Multi-group effort led by Friends of Riverview Park is trying to find the best alternative to curb rising worm and deer populations

By: NSC Staff

Riverview Park is having some ecological issues. A tour led by Friends of Riverview Park last month highlighted how an influx of invasive animal and plant species has left large portions of the park with deficient stormwater drainage systems along with barren underbrush.

This dual-front problem has the park’s long-term future in jeopardy.

As mentioned in an article last month by Pittsburgh Post-Gazette columnist, Brian O’Neill the main goal is to handle stormwater removal which is directly correlated to the Crazy Snake Worm infestation.

The issue lies with how the worms and the increasing deer populations destroy the underbrush; effectively they terrorize the park’s natural ecosystem.

To put it bluntly, the worms eat deer waste, the deer eat tons of vegetation (approximately 5 to 10 pounds a day according to the State Game Commission). Currently, there are nearly 50 deer within Riverview Park, a 259-acre area that should only be able to support 10. More deer, more worm problems. As deer continue to eat portions of the park bare, the worm problem manifests.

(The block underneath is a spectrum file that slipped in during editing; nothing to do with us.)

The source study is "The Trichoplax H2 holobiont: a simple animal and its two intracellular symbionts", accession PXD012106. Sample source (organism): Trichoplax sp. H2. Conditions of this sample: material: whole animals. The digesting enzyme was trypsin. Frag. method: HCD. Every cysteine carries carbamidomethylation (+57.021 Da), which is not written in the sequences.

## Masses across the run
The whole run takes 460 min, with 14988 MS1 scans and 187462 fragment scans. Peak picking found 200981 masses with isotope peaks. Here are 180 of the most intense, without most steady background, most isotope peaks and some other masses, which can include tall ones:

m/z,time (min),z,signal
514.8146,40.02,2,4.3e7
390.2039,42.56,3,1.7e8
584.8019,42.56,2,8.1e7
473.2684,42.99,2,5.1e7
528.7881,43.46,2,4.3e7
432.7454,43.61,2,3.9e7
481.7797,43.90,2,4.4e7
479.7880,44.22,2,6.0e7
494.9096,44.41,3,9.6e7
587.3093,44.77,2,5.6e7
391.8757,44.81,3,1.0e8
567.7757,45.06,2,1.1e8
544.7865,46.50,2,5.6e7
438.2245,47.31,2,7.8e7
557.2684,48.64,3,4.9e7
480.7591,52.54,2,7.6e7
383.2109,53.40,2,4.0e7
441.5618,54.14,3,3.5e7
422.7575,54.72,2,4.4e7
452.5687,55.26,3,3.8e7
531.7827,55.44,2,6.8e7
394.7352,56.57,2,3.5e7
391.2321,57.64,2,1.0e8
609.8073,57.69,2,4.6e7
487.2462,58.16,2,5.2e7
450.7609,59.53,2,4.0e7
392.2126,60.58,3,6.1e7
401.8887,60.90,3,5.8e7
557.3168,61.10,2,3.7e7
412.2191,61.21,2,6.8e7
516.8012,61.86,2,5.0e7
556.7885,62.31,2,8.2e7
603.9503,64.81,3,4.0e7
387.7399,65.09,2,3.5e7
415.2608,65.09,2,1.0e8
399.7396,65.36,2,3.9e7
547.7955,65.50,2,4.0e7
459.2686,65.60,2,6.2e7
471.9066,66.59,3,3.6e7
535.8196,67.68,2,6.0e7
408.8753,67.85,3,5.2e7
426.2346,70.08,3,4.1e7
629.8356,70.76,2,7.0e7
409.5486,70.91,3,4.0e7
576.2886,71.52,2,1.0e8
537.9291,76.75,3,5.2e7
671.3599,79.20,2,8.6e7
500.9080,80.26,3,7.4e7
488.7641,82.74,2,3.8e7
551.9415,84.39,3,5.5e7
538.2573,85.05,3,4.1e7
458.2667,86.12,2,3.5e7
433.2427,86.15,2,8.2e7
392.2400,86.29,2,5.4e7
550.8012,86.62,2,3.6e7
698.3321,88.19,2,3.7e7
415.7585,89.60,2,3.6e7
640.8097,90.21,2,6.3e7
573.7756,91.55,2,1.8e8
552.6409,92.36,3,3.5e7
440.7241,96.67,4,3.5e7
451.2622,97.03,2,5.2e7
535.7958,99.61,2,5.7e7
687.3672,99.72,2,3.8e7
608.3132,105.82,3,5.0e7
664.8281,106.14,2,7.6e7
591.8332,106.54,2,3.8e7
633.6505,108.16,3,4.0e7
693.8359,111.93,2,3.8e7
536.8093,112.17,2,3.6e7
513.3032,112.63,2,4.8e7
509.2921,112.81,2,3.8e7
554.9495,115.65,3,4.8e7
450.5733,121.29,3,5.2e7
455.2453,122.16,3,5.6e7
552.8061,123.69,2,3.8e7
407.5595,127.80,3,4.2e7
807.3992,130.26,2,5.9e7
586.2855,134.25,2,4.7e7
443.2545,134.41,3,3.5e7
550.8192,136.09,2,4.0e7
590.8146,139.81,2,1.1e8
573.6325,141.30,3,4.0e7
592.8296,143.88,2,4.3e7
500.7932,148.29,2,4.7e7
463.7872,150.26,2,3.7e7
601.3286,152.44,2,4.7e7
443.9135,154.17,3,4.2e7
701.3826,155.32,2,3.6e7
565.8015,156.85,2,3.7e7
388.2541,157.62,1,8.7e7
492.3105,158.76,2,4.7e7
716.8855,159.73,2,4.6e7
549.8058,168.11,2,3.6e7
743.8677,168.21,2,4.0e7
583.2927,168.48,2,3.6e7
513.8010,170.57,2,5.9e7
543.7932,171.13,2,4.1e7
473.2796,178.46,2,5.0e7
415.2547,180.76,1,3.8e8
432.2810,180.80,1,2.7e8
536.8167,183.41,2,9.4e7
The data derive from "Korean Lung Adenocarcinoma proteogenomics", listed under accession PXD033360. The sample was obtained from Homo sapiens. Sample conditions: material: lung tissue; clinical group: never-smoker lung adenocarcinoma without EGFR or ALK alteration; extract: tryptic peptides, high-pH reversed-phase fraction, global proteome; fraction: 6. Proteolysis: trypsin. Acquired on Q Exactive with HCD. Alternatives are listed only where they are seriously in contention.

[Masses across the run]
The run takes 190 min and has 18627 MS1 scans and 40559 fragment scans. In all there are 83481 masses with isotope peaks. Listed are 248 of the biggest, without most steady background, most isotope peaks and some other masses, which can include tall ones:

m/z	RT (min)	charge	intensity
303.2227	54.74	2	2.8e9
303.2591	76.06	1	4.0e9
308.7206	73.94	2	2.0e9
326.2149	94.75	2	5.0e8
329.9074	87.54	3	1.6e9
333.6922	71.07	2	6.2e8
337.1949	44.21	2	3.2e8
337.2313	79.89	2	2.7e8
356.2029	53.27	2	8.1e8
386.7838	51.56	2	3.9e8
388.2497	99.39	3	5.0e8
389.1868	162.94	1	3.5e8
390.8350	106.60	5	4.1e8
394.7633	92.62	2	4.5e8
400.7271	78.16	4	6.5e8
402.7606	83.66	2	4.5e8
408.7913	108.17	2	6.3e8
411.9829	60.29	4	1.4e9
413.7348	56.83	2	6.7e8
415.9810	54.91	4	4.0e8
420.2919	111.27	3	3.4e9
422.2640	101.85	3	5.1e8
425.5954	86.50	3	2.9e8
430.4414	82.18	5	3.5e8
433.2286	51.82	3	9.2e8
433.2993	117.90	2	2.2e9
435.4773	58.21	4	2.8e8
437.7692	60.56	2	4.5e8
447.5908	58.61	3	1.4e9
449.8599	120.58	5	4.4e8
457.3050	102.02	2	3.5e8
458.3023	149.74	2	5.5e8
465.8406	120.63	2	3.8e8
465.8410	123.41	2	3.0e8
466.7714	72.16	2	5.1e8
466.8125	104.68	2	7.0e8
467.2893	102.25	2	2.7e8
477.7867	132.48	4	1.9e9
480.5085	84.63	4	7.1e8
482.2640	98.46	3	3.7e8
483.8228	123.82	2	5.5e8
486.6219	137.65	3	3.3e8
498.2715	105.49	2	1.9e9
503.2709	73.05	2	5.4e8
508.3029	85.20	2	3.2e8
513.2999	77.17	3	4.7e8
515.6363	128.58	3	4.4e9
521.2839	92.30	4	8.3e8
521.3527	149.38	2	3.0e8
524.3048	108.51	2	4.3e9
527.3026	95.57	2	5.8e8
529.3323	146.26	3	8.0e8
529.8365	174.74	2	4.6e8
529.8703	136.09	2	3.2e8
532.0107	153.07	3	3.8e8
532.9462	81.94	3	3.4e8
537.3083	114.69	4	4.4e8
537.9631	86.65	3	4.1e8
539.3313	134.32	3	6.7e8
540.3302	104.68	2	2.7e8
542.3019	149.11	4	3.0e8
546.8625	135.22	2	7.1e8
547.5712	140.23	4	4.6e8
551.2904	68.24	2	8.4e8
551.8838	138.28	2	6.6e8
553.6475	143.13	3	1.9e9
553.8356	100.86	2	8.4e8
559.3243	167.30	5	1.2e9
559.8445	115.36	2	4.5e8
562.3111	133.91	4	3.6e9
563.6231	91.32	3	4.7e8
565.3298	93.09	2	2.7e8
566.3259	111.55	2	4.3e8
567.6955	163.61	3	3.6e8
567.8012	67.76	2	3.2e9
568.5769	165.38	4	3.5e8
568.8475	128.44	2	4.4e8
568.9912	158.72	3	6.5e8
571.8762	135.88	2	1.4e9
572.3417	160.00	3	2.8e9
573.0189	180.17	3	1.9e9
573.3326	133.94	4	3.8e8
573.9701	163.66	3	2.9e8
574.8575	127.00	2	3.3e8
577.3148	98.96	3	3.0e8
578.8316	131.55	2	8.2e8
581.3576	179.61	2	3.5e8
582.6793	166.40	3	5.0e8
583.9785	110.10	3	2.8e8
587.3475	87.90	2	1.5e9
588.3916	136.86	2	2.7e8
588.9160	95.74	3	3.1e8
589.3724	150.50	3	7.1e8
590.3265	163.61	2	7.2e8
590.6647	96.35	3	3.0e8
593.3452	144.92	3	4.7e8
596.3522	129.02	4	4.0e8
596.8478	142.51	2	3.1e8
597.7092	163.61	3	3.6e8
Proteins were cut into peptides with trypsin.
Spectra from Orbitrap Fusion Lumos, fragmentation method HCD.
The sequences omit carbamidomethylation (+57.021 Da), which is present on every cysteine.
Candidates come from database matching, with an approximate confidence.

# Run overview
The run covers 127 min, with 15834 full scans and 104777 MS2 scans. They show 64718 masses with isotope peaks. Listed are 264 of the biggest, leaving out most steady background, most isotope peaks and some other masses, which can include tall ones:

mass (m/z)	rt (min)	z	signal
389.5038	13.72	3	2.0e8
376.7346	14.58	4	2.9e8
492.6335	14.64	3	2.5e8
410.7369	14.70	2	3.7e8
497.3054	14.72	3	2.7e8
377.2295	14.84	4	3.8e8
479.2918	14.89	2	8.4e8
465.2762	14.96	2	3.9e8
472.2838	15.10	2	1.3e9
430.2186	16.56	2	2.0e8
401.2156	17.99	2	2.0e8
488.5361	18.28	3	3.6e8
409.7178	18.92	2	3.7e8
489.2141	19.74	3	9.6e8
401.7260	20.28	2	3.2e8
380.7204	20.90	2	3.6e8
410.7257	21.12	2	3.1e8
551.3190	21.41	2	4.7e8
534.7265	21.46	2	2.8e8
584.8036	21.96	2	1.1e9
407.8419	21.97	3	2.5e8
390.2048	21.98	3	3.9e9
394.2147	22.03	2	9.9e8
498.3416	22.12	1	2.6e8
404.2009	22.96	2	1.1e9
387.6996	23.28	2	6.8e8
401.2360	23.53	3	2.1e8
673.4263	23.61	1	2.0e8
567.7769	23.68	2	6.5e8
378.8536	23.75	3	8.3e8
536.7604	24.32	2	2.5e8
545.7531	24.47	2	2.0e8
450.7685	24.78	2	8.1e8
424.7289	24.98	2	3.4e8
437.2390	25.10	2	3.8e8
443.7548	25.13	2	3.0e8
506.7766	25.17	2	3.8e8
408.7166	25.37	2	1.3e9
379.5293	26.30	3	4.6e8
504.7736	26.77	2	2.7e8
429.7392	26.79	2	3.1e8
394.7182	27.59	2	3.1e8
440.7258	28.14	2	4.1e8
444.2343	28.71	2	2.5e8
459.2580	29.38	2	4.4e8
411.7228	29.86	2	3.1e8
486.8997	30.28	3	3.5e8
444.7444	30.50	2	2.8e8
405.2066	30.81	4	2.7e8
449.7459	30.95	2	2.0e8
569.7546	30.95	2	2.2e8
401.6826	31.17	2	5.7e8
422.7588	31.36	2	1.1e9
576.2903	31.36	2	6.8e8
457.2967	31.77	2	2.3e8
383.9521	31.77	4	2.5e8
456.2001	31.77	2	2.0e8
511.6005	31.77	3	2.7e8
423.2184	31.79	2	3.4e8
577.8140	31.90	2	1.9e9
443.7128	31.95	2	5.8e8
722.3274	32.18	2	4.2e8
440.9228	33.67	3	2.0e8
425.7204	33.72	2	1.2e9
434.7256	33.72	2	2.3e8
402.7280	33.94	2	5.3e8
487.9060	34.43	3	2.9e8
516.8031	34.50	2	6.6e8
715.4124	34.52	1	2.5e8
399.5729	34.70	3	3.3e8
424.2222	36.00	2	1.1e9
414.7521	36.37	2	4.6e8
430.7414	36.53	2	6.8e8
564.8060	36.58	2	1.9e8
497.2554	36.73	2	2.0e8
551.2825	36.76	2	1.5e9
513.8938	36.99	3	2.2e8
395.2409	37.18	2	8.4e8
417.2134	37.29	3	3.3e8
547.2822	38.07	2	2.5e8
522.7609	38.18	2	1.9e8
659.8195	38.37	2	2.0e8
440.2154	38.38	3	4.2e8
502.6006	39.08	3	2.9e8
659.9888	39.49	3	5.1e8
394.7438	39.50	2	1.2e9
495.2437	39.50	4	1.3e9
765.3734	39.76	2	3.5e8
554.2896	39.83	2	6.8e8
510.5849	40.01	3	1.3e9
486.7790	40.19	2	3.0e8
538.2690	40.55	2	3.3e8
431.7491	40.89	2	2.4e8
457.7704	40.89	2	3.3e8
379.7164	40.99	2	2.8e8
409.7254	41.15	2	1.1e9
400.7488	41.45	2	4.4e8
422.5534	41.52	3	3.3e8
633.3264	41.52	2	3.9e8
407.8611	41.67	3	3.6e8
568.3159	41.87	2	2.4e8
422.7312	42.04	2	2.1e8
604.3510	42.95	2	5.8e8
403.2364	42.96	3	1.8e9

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The result means large portions of the park are being devastated by natural decay. This means eroded pathways, exposed roots, fallen trees all of which harms the stormwater removal system. Heavy rains result in greater chances for trees and shrubs with exposed roots due to aggressive eating habits of the deer and worms, causes greater chances for eroded pathways, poor stormwater drainage which then results in a greater demand for the city to manage storm water.

Each component affects the next. Heavy rains will come and go, but if a portion of the problem can be halted or at least managed – i.e. the deer – then proactive steps can be taken to ensure the rejuvenation of problem areas in the park.

Currently, the park resides in the O-27 Woods Run sewershed. A joint effort between the Friends of Riverview Park, Pittsburgh Water and Sewer Authority (PWSA) Pittsburgh Parks Conservancy, ALCOSAN, eDesign Dynamics and Civil and Environmental Consultants, Inc. called the Woods Run Watershed Green Infrastructure Project is currently underway to find the best solution at water removal in the park.

The top concern is stormwater drainage, but that starts with managing the park’s current ecosystem.



**Note the Woods Run Watershed Green Infrastructure Project is still a working plan and project, more news will be available as the project moves forward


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